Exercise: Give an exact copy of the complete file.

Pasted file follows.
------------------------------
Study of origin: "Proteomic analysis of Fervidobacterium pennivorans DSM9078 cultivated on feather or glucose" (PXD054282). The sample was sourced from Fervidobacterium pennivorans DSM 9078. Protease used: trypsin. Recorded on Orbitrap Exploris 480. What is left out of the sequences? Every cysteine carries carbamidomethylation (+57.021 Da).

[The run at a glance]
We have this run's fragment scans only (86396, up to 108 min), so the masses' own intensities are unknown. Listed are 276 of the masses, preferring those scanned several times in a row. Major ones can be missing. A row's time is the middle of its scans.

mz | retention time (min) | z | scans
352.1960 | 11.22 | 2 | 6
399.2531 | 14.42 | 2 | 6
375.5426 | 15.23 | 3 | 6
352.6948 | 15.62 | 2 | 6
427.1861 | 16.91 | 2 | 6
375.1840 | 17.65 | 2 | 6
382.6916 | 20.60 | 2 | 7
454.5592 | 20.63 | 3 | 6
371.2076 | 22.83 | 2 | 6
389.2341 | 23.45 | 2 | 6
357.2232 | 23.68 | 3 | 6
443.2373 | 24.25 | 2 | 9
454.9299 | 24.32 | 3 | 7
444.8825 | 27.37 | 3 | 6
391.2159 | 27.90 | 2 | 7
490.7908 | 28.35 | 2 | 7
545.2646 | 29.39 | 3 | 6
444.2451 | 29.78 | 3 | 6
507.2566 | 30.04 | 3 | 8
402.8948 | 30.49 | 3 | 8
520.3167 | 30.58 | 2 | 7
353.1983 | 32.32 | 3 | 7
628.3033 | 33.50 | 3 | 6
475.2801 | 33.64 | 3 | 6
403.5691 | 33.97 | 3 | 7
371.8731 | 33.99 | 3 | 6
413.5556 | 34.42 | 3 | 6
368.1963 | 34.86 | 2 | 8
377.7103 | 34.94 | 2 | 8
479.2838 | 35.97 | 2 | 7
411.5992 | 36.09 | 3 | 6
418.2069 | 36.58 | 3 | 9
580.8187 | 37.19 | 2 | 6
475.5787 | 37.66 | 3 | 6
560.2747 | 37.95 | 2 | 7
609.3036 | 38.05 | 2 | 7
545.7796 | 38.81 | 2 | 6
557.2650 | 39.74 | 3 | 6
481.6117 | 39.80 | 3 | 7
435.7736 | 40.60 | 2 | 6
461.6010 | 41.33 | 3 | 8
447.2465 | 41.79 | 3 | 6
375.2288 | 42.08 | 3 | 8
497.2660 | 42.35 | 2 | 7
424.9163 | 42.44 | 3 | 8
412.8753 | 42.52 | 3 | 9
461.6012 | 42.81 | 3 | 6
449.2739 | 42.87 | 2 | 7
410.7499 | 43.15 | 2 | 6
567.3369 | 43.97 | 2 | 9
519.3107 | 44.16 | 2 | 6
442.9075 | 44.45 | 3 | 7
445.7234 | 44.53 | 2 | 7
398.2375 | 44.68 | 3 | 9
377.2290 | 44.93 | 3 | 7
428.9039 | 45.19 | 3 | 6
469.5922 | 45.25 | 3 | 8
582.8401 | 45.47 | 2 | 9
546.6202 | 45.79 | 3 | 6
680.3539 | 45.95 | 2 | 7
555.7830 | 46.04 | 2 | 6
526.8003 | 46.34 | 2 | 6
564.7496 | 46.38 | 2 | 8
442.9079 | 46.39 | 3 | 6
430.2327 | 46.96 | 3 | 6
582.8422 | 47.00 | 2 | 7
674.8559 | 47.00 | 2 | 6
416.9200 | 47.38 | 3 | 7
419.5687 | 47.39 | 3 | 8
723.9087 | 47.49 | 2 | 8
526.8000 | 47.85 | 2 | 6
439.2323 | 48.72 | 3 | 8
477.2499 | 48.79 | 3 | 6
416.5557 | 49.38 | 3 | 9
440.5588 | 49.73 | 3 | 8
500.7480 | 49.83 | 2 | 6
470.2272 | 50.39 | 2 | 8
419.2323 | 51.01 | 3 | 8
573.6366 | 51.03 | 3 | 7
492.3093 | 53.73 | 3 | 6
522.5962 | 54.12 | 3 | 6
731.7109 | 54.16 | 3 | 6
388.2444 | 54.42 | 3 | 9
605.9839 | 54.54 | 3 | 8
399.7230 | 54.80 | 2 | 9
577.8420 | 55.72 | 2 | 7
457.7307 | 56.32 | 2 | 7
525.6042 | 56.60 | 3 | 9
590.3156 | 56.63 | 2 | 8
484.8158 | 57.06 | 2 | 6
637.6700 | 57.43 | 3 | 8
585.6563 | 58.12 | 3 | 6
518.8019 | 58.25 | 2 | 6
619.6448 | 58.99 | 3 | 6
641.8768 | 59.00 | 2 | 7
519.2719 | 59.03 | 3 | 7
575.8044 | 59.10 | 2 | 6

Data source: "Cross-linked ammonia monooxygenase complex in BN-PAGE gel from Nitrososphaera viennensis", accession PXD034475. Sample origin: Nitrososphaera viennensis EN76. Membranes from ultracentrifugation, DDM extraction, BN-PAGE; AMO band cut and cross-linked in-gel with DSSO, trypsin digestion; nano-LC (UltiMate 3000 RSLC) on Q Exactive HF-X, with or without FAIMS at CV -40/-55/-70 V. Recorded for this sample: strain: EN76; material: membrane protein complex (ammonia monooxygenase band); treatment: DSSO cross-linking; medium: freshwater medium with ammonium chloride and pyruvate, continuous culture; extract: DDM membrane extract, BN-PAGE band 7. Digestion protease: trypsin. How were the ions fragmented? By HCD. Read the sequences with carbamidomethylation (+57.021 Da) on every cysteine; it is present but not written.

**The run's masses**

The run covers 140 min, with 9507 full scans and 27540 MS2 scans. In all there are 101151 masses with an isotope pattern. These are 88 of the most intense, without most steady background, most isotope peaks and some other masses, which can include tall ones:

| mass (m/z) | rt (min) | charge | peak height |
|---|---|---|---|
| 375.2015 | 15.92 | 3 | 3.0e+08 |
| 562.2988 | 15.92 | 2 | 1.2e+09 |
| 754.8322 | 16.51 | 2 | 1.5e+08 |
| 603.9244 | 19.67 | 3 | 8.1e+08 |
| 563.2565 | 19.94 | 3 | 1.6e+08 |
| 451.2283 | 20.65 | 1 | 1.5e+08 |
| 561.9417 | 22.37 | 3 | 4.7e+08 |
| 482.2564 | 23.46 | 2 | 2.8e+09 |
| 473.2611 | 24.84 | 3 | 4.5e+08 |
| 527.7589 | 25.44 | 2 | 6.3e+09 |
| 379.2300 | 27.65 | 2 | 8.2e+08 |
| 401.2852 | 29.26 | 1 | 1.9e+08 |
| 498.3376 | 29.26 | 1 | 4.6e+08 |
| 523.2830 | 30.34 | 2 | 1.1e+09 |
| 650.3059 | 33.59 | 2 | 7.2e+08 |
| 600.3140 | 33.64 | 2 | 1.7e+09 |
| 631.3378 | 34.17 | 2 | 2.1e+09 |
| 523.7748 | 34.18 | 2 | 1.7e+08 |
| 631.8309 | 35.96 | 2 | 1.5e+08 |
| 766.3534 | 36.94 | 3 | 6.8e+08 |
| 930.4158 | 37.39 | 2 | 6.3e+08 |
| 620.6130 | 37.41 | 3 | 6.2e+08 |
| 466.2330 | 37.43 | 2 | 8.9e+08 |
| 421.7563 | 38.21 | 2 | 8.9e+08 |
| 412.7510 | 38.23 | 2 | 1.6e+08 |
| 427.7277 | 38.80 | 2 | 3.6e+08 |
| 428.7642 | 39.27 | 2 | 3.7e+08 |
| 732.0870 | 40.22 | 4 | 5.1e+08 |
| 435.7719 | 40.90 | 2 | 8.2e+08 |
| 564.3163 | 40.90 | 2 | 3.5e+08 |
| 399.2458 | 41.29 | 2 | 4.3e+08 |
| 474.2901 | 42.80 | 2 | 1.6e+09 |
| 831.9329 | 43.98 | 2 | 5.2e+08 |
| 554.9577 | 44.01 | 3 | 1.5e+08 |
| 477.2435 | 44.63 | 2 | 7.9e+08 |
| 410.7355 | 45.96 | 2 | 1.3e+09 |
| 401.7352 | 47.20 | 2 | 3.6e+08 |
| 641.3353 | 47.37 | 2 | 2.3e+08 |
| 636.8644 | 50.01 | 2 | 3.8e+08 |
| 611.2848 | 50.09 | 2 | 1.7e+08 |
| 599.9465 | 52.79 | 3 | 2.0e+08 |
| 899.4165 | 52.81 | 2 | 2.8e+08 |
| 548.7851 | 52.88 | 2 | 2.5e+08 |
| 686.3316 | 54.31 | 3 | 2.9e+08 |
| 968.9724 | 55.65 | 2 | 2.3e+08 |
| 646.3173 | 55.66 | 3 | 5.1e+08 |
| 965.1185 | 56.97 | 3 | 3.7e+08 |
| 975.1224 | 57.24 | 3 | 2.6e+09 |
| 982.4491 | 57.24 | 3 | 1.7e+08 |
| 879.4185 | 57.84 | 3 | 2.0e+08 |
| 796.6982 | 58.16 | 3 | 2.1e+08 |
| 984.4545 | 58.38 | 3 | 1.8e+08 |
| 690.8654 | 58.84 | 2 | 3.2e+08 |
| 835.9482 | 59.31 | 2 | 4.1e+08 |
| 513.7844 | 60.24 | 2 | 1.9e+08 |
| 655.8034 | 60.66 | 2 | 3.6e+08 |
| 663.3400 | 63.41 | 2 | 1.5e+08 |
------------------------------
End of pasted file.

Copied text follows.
Study of origin: "Proteomic analysis of Fervidobacterium pennivorans DSM9078 cultivated on feather or glucose" (PXD054282). The sample was sourced from Fervidobacterium pennivorans DSM 9078. Protease used: trypsin. Recorded on Orbitrap Exploris 480. What is left out of the sequences? Every cysteine carries carbamidomethylation (+57.021 Da).

[The run at a glance]
We have this run's fragment scans only (86396, up to 108 min), so the masses' own intensities are unknown. Listed are 276 of the masses, preferring those scanned several times in a row. Major ones can be missing. A row's time is the middle of its scans.

mz | retention time (min) | z | scans
352.1960 | 11.22 | 2 | 6
399.2531 | 14.42 | 2 | 6
375.5426 | 15.23 | 3 | 6
352.6948 | 15.62 | 2 | 6
427.1861 | 16.91 | 2 | 6
375.1840 | 17.65 | 2 | 6
382.6916 | 20.60 | 2 | 7
454.5592 | 20.63 | 3 | 6
371.2076 | 22.83 | 2 | 6
389.2341 | 23.45 | 2 | 6
357.2232 | 23.68 | 3 | 6
443.2373 | 24.25 | 2 | 9
454.9299 | 24.32 | 3 | 7
444.8825 | 27.37 | 3 | 6
391.2159 | 27.90 | 2 | 7
490.7908 | 28.35 | 2 | 7
545.2646 | 29.39 | 3 | 6
444.2451 | 29.78 | 3 | 6
507.2566 | 30.04 | 3 | 8
402.8948 | 30.49 | 3 | 8
520.3167 | 30.58 | 2 | 7
353.1983 | 32.32 | 3 | 7
628.3033 | 33.50 | 3 | 6
475.2801 | 33.64 | 3 | 6
403.5691 | 33.97 | 3 | 7
371.8731 | 33.99 | 3 | 6
413.5556 | 34.42 | 3 | 6
368.1963 | 34.86 | 2 | 8
377.7103 | 34.94 | 2 | 8
479.2838 | 35.97 | 2 | 7
411.5992 | 36.09 | 3 | 6
418.2069 | 36.58 | 3 | 9
580.8187 | 37.19 | 2 | 6
475.5787 | 37.66 | 3 | 6
560.2747 | 37.95 | 2 | 7
609.3036 | 38.05 | 2 | 7
545.7796 | 38.81 | 2 | 6
557.2650 | 39.74 | 3 | 6
481.6117 | 39.80 | 3 | 7
435.7736 | 40.60 | 2 | 6
461.6010 | 41.33 | 3 | 8
447.2465 | 41.79 | 3 | 6
375.2288 | 42.08 | 3 | 8
497.2660 | 42.35 | 2 | 7
424.9163 | 42.44 | 3 | 8
412.8753 | 42.52 | 3 | 9
461.6012 | 42.81 | 3 | 6
449.2739 | 42.87 | 2 | 7
410.7499 | 43.15 | 2 | 6
567.3369 | 43.97 | 2 | 9
519.3107 | 44.16 | 2 | 6
442.9075 | 44.45 | 3 | 7
445.7234 | 44.53 | 2 | 7
398.2375 | 44.68 | 3 | 9
377.2290 | 44.93 | 3 | 7
428.9039 | 45.19 | 3 | 6
469.5922 | 45.25 | 3 | 8
582.8401 | 45.47 | 2 | 9
546.6202 | 45.79 | 3 | 6
680.3539 | 45.95 | 2 | 7
555.7830 | 46.04 | 2 | 6
526.8003 | 46.34 | 2 | 6
564.7496 | 46.38 | 2 | 8
442.9079 | 46.39 | 3 | 6
430.2327 | 46.96 | 3 | 6
582.8422 | 47.00 | 2 | 7
674.8559 | 47.00 | 2 | 6
416.9200 | 47.38 | 3 | 7
419.5687 | 47.39 | 3 | 8
723.9087 | 47.49 | 2 | 8
526.8000 | 47.85 | 2 | 6
439.2323 | 48.72 | 3 | 8
477.2499 | 48.79 | 3 | 6
416.5557 | 49.38 | 3 | 9
440.5588 | 49.73 | 3 | 8
500.7480 | 49.83 | 2 | 6
470.2272 | 50.39 | 2 | 8
419.2323 | 51.01 | 3 | 8
573.6366 | 51.03 | 3 | 7
492.3093 | 53.73 | 3 | 6
522.5962 | 54.12 | 3 | 6
731.7109 | 54.16 | 3 | 6
388.2444 | 54.42 | 3 | 9
605.9839 | 54.54 | 3 | 8
399.7230 | 54.80 | 2 | 9
577.8420 | 55.72 | 2 | 7
457.7307 | 56.32 | 2 | 7
525.6042 | 56.60 | 3 | 9
590.3156 | 56.63 | 2 | 8
484.8158 | 57.06 | 2 | 6
637.6700 | 57.43 | 3 | 8
585.6563 | 58.12 | 3 | 6
518.8019 | 58.25 | 2 | 6
619.6448 | 58.99 | 3 | 6
641.8768 | 59.00 | 2 | 7
519.2719 | 59.03 | 3 | 7
575.8044 | 59.10 | 2 | 6

Data source: "Cross-linked ammonia monooxygenase complex in BN-PAGE gel from Nitrososphaera viennensis", accession PXD034475. Sample origin: Nitrososphaera viennensis EN76. Membranes from ultracentrifugation, DDM extraction, BN-PAGE; AMO band cut and cross-linked in-gel with DSSO, trypsin digestion; nano-LC (UltiMate 3000 RSLC) on Q Exactive HF-X, with or without FAIMS at CV -40/-55/-70 V. Recorded for this sample: strain: EN76; material: membrane protein complex (ammonia monooxygenase band); treatment: DSSO cross-linking; medium: freshwater medium with ammonium chloride and pyruvate, continuous culture; extract: DDM membrane extract, BN-PAGE band 7. Digestion protease: trypsin. How were the ions fragmented? By HCD. Read the sequences with carbamidomethylation (+57.021 Da) on every cysteine; it is present but not written.

**The run's masses**

The run covers 140 min, with 9507 full scans and 27540 MS2 scans. In all there are 101151 masses with an isotope pattern. These are 88 of the most intense, without most steady background, most isotope peaks and some other masses, which can include tall ones:

| mass (m/z) | rt (min) | charge | peak height |
|---|---|---|---|
| 375.2015 | 15.92 | 3 | 3.0e+08 |
| 562.2988 | 15.92 | 2 | 1.2e+09 |
| 754.8322 | 16.51 | 2 | 1.5e+08 |
| 603.9244 | 19.67 | 3 | 8.1e+08 |
| 563.2565 | 19.94 | 3 | 1.6e+08 |
| 451.2283 | 20.65 | 1 | 1.5e+08 |
| 561.9417 | 22.37 | 3 | 4.7e+08 |
| 482.2564 | 23.46 | 2 | 2.8e+09 |
| 473.2611 | 24.84 | 3 | 4.5e+08 |
| 527.7589 | 25.44 | 2 | 6.3e+09 |
| 379.2300 | 27.65 | 2 | 8.2e+08 |
| 401.2852 | 29.26 | 1 | 1.9e+08 |
| 498.3376 | 29.26 | 1 | 4.6e+08 |
| 523.2830 | 30.34 | 2 | 1.1e+09 |
| 650.3059 | 33.59 | 2 | 7.2e+08 |
| 600.3140 | 33.64 | 2 | 1.7e+09 |
| 631.3378 | 34.17 | 2 | 2.1e+09 |
| 523.7748 | 34.18 | 2 | 1.7e+08 |
| 631.8309 | 35.96 | 2 | 1.5e+08 |
| 766.3534 | 36.94 | 3 | 6.8e+08 |
| 930.4158 | 37.39 | 2 | 6.3e+08 |
| 620.6130 | 37.41 | 3 | 6.2e+08 |
| 466.2330 | 37.43 | 2 | 8.9e+08 |
| 421.7563 | 38.21 | 2 | 8.9e+08 |
| 412.7510 | 38.23 | 2 | 1.6e+08 |
| 427.7277 | 38.80 | 2 | 3.6e+08 |
| 428.7642 | 39.27 | 2 | 3.7e+08 |
| 732.0870 | 40.22 | 4 | 5.1e+08 |
| 435.7719 | 40.90 | 2 | 8.2e+08 |
| 564.3163 | 40.90 | 2 | 3.5e+08 |
| 399.2458 | 41.29 | 2 | 4.3e+08 |
| 474.2901 | 42.80 | 2 | 1.6e+09 |
| 831.9329 | 43.98 | 2 | 5.2e+08 |
| 554.9577 | 44.01 | 3 | 1.5e+08 |
| 477.2435 | 44.63 | 2 | 7.9e+08 |
| 410.7355 | 45.96 | 2 | 1.3e+09 |
| 401.7352 | 47.20 | 2 | 3.6e+08 |
| 641.3353 | 47.37 | 2 | 2.3e+08 |
| 636.8644 | 50.01 | 2 | 3.8e+08 |
| 611.2848 | 50.09 | 2 | 1.7e+08 |
| 599.9465 | 52.79 | 3 | 2.0e+08 |
| 899.4165 | 52.81 | 2 | 2.8e+08 |
| 548.7851 | 52.88 | 2 | 2.5e+08 |
| 686.3316 | 54.31 | 3 | 2.9e+08 |
| 968.9724 | 55.65 | 2 | 2.3e+08 |
| 646.3173 | 55.66 | 3 | 5.1e+08 |
| 965.1185 | 56.97 | 3 | 3.7e+08 |
| 975.1224 | 57.24 | 3 | 2.6e+09 |
| 982.4491 | 57.24 | 3 | 1.7e+08 |
| 879.4185 | 57.84 | 3 | 2.0e+08 |
| 796.6982 | 58.16 | 3 | 2.1e+08 |
| 984.4545 | 58.38 | 3 | 1.8e+08 |
| 690.8654 | 58.84 | 2 | 3.2e+08 |
| 835.9482 | 59.31 | 2 | 4.1e+08 |
| 513.7844 | 60.24 | 2 | 1.9e+08 |
| 655.8034 | 60.66 | 2 | 3.6e+08 |
| 663.3400 | 63.41 | 2 | 1.5e+08 |